In almost any history book, the Six Day War is described as a war between Israel on one side, and the joined forces of Jordan, Egypt and Syria on the other hand. The war that occurred in 1967 is one of the shortest wars in history, but also one of the most controversial ones.
Summary of the Six Day War
The war took place in 1967 between the dates of June 5th and June 10th. Israel took a precaution measures against Syria, Jordan and Egypt. Israel believed that Arab Nations are preparing an attack on Israel. Instead of waiting, Israel decided to strike first. General Moshe Dayan, at the time Defensive Minister of Israel initiated the war.
Following the crisis in the 1956, the Arab Nations have established a strong ally and presence in the Middle East. Most importantly, the forces of the three countries were present at sensitive border areas. The United Nations acted as host on the borders. In May 1967, the Egypt Government made it clear that the UN is no longer welcomed in the Suez Region and ordered military forces to deploy in the Suez zones.
Israel saw the action as a provocation and a way of Egypt to declare war and prepare attack on Israel. Egypt was also responsible for a blockade that closed the Gulf to Israel and made the country unable to ship from there.
Israel launched an attack on the allied forces, and by June 7th, nearly all of Egyptian tanks in Sinai Desert were destroyed. Israeli forces have reached the Suez Canal.
The war, and the loss in it was seen as a huge blow to Arab moral and disaster for the Arab World, as a single nation managed to defeat four of the strongest Arab Nations.
Soviet Influence in the Six Day War
Forty years after the events of the Six Day War, a book by Isabella Ginor and Gideon Remez shed new light on the matter. According to the authors and their sources, the Soviet Union gambled during the Six Day War, and intended to launch an attack on Israel. The idea was that the Soviet were afraid of Israel’s nuclear capability, and wanted to destroy it. The Soviet planned to use their Arab allies (Egypt, Syria and Jordan) to provoke Israel, and then launch an attack.
In the book, the authors say that the war would have been the perfect smokescreen for the Russians to test their new jet Mig-25 Foxbat. The problem is, the Israel forces got several fast victories versus the Arab Nations and prevented the Soviets from intervening.
The Soviets feared nuclear Israel, even though Israel never officially confirmed they possess nuclear weapons. Soviets counted on Arab Nations earning a victory and intended to provide them with full support, not full intervention. In the book, the author Ginor referrers to a speech of Marshall Gretshko, the defense minister back in the days, made in 1966 in which he said that “The Jubilee of the 1917 Russian Revolution would be the last day of the Jewish State" and that "imperialism and Zionism will come to an end."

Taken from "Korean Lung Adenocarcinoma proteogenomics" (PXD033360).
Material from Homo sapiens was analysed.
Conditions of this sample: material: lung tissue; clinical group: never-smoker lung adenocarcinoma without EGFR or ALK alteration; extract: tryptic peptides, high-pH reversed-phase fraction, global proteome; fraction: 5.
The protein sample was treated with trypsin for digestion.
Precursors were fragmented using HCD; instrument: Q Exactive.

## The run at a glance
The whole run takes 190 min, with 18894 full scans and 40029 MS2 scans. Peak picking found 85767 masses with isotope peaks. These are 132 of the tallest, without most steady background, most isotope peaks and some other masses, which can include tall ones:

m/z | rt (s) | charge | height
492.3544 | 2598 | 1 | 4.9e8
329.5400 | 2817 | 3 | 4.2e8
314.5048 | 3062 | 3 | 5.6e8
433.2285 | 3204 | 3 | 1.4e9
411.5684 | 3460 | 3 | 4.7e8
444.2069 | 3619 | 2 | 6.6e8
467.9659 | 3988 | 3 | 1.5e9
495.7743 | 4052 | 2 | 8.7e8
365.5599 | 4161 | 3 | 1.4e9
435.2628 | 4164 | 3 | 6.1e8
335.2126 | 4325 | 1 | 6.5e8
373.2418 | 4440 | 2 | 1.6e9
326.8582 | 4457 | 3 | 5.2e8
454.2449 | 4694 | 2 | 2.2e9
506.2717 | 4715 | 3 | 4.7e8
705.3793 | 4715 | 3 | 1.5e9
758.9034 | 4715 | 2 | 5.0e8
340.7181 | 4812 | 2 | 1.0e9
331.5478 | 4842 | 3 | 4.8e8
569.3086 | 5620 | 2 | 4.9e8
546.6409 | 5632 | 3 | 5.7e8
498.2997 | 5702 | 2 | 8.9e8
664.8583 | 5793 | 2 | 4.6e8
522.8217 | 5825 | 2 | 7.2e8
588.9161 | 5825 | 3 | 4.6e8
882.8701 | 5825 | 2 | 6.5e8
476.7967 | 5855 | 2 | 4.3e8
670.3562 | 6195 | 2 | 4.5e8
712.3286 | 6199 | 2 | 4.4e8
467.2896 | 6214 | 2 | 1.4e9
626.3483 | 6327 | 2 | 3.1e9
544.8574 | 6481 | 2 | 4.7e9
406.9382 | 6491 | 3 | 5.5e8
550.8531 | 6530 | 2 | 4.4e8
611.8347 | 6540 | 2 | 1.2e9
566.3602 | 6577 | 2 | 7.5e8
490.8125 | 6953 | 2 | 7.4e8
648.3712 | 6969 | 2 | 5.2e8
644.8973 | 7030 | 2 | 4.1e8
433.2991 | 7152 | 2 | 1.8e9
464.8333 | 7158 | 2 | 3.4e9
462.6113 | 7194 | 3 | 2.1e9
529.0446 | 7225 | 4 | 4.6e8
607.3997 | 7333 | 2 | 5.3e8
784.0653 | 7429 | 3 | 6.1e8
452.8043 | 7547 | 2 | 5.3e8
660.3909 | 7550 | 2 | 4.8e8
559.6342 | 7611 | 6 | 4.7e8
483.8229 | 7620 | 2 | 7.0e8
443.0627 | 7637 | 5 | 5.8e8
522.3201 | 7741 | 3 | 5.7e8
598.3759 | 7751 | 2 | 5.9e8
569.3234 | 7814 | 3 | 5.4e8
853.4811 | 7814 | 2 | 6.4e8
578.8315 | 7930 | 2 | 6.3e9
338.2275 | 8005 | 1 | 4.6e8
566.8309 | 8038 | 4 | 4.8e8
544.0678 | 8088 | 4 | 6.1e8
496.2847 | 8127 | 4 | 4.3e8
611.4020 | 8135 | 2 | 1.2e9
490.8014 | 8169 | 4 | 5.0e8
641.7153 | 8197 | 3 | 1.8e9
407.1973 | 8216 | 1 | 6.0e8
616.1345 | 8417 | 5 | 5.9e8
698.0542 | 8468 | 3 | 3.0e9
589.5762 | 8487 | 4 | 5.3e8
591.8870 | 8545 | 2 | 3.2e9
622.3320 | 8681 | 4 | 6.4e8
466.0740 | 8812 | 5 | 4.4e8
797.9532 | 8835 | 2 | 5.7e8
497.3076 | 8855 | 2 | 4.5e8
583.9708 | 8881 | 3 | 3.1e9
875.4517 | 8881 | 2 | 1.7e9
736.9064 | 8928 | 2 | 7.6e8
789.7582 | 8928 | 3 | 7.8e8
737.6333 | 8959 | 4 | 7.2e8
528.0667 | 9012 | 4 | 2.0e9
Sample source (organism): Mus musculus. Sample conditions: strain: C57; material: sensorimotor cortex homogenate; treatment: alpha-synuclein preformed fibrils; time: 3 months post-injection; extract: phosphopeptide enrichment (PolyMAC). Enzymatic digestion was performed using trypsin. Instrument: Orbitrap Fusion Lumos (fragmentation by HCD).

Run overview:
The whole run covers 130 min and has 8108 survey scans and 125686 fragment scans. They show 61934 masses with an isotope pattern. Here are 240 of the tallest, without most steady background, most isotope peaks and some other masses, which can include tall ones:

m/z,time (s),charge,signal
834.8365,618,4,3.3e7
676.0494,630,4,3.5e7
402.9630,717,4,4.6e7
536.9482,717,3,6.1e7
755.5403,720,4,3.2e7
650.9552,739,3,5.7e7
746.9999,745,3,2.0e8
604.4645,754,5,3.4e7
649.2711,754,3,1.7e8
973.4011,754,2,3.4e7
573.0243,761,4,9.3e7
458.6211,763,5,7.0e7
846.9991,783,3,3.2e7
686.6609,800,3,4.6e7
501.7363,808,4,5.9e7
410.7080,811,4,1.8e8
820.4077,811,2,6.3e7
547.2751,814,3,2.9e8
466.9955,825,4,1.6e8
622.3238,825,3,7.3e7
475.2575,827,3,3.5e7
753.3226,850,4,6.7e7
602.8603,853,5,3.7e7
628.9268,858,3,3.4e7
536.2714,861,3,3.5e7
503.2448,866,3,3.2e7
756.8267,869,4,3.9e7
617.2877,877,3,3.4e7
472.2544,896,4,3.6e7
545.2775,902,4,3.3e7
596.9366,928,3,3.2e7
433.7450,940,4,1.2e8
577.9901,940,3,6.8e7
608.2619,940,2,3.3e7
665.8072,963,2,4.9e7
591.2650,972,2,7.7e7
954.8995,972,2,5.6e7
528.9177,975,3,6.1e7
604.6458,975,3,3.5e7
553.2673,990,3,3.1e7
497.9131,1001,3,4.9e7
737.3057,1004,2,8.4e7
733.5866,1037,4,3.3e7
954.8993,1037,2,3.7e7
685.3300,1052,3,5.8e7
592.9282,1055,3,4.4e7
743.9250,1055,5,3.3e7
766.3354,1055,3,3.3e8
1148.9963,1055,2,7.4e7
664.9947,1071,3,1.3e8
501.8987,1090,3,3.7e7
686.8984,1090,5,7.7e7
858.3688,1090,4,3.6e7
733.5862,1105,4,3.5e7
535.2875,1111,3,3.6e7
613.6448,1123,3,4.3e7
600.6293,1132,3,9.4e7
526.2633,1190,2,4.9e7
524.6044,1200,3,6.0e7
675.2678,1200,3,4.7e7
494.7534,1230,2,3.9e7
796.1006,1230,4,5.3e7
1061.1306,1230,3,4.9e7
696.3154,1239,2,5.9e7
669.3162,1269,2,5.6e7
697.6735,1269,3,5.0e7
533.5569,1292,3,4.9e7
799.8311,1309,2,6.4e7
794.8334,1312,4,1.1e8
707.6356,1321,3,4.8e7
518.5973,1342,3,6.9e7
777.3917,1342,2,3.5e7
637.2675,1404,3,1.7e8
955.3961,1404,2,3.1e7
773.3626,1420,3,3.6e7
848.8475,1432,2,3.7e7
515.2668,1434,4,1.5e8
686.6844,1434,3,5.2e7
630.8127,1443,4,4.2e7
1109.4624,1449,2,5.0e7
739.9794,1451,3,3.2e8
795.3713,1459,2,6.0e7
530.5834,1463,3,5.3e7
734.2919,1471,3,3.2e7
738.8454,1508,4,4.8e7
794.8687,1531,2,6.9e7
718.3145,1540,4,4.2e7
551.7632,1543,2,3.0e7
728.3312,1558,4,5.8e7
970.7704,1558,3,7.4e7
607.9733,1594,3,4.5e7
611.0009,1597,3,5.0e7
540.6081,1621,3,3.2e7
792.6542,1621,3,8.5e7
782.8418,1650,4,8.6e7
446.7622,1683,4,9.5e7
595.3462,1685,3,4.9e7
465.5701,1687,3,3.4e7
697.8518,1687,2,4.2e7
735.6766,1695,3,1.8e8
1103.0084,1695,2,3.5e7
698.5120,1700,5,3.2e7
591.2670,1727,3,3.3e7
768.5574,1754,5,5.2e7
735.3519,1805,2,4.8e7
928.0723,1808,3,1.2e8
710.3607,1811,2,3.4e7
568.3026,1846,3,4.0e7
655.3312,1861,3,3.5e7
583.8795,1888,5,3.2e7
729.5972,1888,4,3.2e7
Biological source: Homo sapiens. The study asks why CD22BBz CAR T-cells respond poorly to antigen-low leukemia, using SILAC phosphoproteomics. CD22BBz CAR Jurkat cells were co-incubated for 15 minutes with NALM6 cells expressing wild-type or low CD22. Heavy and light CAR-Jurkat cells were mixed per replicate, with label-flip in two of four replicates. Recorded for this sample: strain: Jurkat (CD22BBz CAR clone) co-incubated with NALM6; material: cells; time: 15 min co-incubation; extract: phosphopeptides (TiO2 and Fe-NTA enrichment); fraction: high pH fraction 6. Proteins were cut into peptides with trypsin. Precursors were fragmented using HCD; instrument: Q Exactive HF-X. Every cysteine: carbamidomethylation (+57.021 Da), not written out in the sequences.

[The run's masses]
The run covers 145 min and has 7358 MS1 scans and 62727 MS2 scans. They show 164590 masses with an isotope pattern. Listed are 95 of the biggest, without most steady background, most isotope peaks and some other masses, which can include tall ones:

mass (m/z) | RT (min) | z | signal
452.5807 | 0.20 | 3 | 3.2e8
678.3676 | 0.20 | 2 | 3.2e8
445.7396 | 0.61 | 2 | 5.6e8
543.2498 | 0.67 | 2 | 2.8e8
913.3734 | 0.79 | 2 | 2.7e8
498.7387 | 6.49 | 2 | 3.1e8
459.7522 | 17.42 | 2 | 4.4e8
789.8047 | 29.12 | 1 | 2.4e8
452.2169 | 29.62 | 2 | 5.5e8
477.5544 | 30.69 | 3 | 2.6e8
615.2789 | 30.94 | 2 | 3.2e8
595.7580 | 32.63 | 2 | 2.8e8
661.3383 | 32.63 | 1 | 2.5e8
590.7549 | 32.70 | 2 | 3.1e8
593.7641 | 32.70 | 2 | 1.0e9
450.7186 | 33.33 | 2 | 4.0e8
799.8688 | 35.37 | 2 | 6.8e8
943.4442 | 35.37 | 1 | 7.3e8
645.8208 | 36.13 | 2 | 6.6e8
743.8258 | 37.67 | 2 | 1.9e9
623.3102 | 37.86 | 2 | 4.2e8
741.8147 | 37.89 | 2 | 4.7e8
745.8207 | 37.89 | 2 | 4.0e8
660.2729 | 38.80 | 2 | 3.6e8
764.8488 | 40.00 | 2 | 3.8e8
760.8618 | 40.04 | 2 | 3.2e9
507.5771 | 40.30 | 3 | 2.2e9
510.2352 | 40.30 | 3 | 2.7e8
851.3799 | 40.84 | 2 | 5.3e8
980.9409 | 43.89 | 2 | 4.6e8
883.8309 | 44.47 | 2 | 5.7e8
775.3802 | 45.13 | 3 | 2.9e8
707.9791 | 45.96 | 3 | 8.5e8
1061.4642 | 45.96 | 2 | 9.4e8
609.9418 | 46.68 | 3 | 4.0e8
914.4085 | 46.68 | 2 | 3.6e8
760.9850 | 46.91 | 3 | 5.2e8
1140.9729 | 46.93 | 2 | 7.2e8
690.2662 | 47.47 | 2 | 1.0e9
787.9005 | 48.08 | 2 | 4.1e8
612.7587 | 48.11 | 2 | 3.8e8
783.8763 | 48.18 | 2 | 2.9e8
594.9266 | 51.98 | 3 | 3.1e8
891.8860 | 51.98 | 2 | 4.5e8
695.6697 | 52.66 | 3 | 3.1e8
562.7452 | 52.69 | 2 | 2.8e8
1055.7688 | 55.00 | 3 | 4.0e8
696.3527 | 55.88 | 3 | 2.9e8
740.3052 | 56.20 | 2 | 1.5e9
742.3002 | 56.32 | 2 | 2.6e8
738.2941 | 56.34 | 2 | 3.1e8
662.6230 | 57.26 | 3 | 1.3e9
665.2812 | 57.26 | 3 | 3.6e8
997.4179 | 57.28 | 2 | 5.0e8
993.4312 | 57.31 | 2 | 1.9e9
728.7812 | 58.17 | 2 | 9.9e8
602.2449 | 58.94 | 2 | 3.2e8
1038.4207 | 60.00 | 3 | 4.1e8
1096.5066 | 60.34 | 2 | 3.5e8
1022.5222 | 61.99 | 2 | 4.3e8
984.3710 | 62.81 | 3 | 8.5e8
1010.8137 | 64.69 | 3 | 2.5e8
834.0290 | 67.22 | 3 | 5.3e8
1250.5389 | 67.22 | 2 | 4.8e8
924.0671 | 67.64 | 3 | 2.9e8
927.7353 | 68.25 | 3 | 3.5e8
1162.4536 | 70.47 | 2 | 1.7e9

According to several sources, Soviets planned to use their Mig-25 jets to bomb nuclear facilities in Dimona. The soviet even painted their aircraft with Egyptian markings in order to disguise their involvement.
Possible catastrophic disaster
On the morning of June 10, the Moscow – Washington hotline rang for the first time since 1962. It was a time of great concern in the White House, as the US President Lyndon Johnson got a call from the Russian prime minister Alexei Kosygin regarding the events of the Six Day War.
At the time, the Soviet Union played a central role in the Middle East, supporting and backing up Egyptian president. The Soviet had sent the Black Sea fleet into the Mediterranean to help aid the blockage of the Red Sea.
Kosygin’s message was clear, if Israel continued to advance toward Egypt and Syria, the Soviet Union would be forced to intervene and aid them. That would mean an attack on Israel, a clash that could lead to a grave catastrophe. The US President answered that if the Soviet want war, they will get war. The threat from the Soviet Union came as Israel was marching toward Damascus, the capitol of Syria. The US officials put pressure on Israel to accept a ceasefire and stop the attack. In the meantime, the US forces sent their fleet toward Gibraltar just to be sure. That way, if the Soviet had attacked Israel, the US could come in their defense with the fleet and prevent Israel from being annihilated.
Jeremy Scahill is one of the best reporters in the United States. He is the founding editor of The Intercept, an online news publication, and author of some of the best US mi...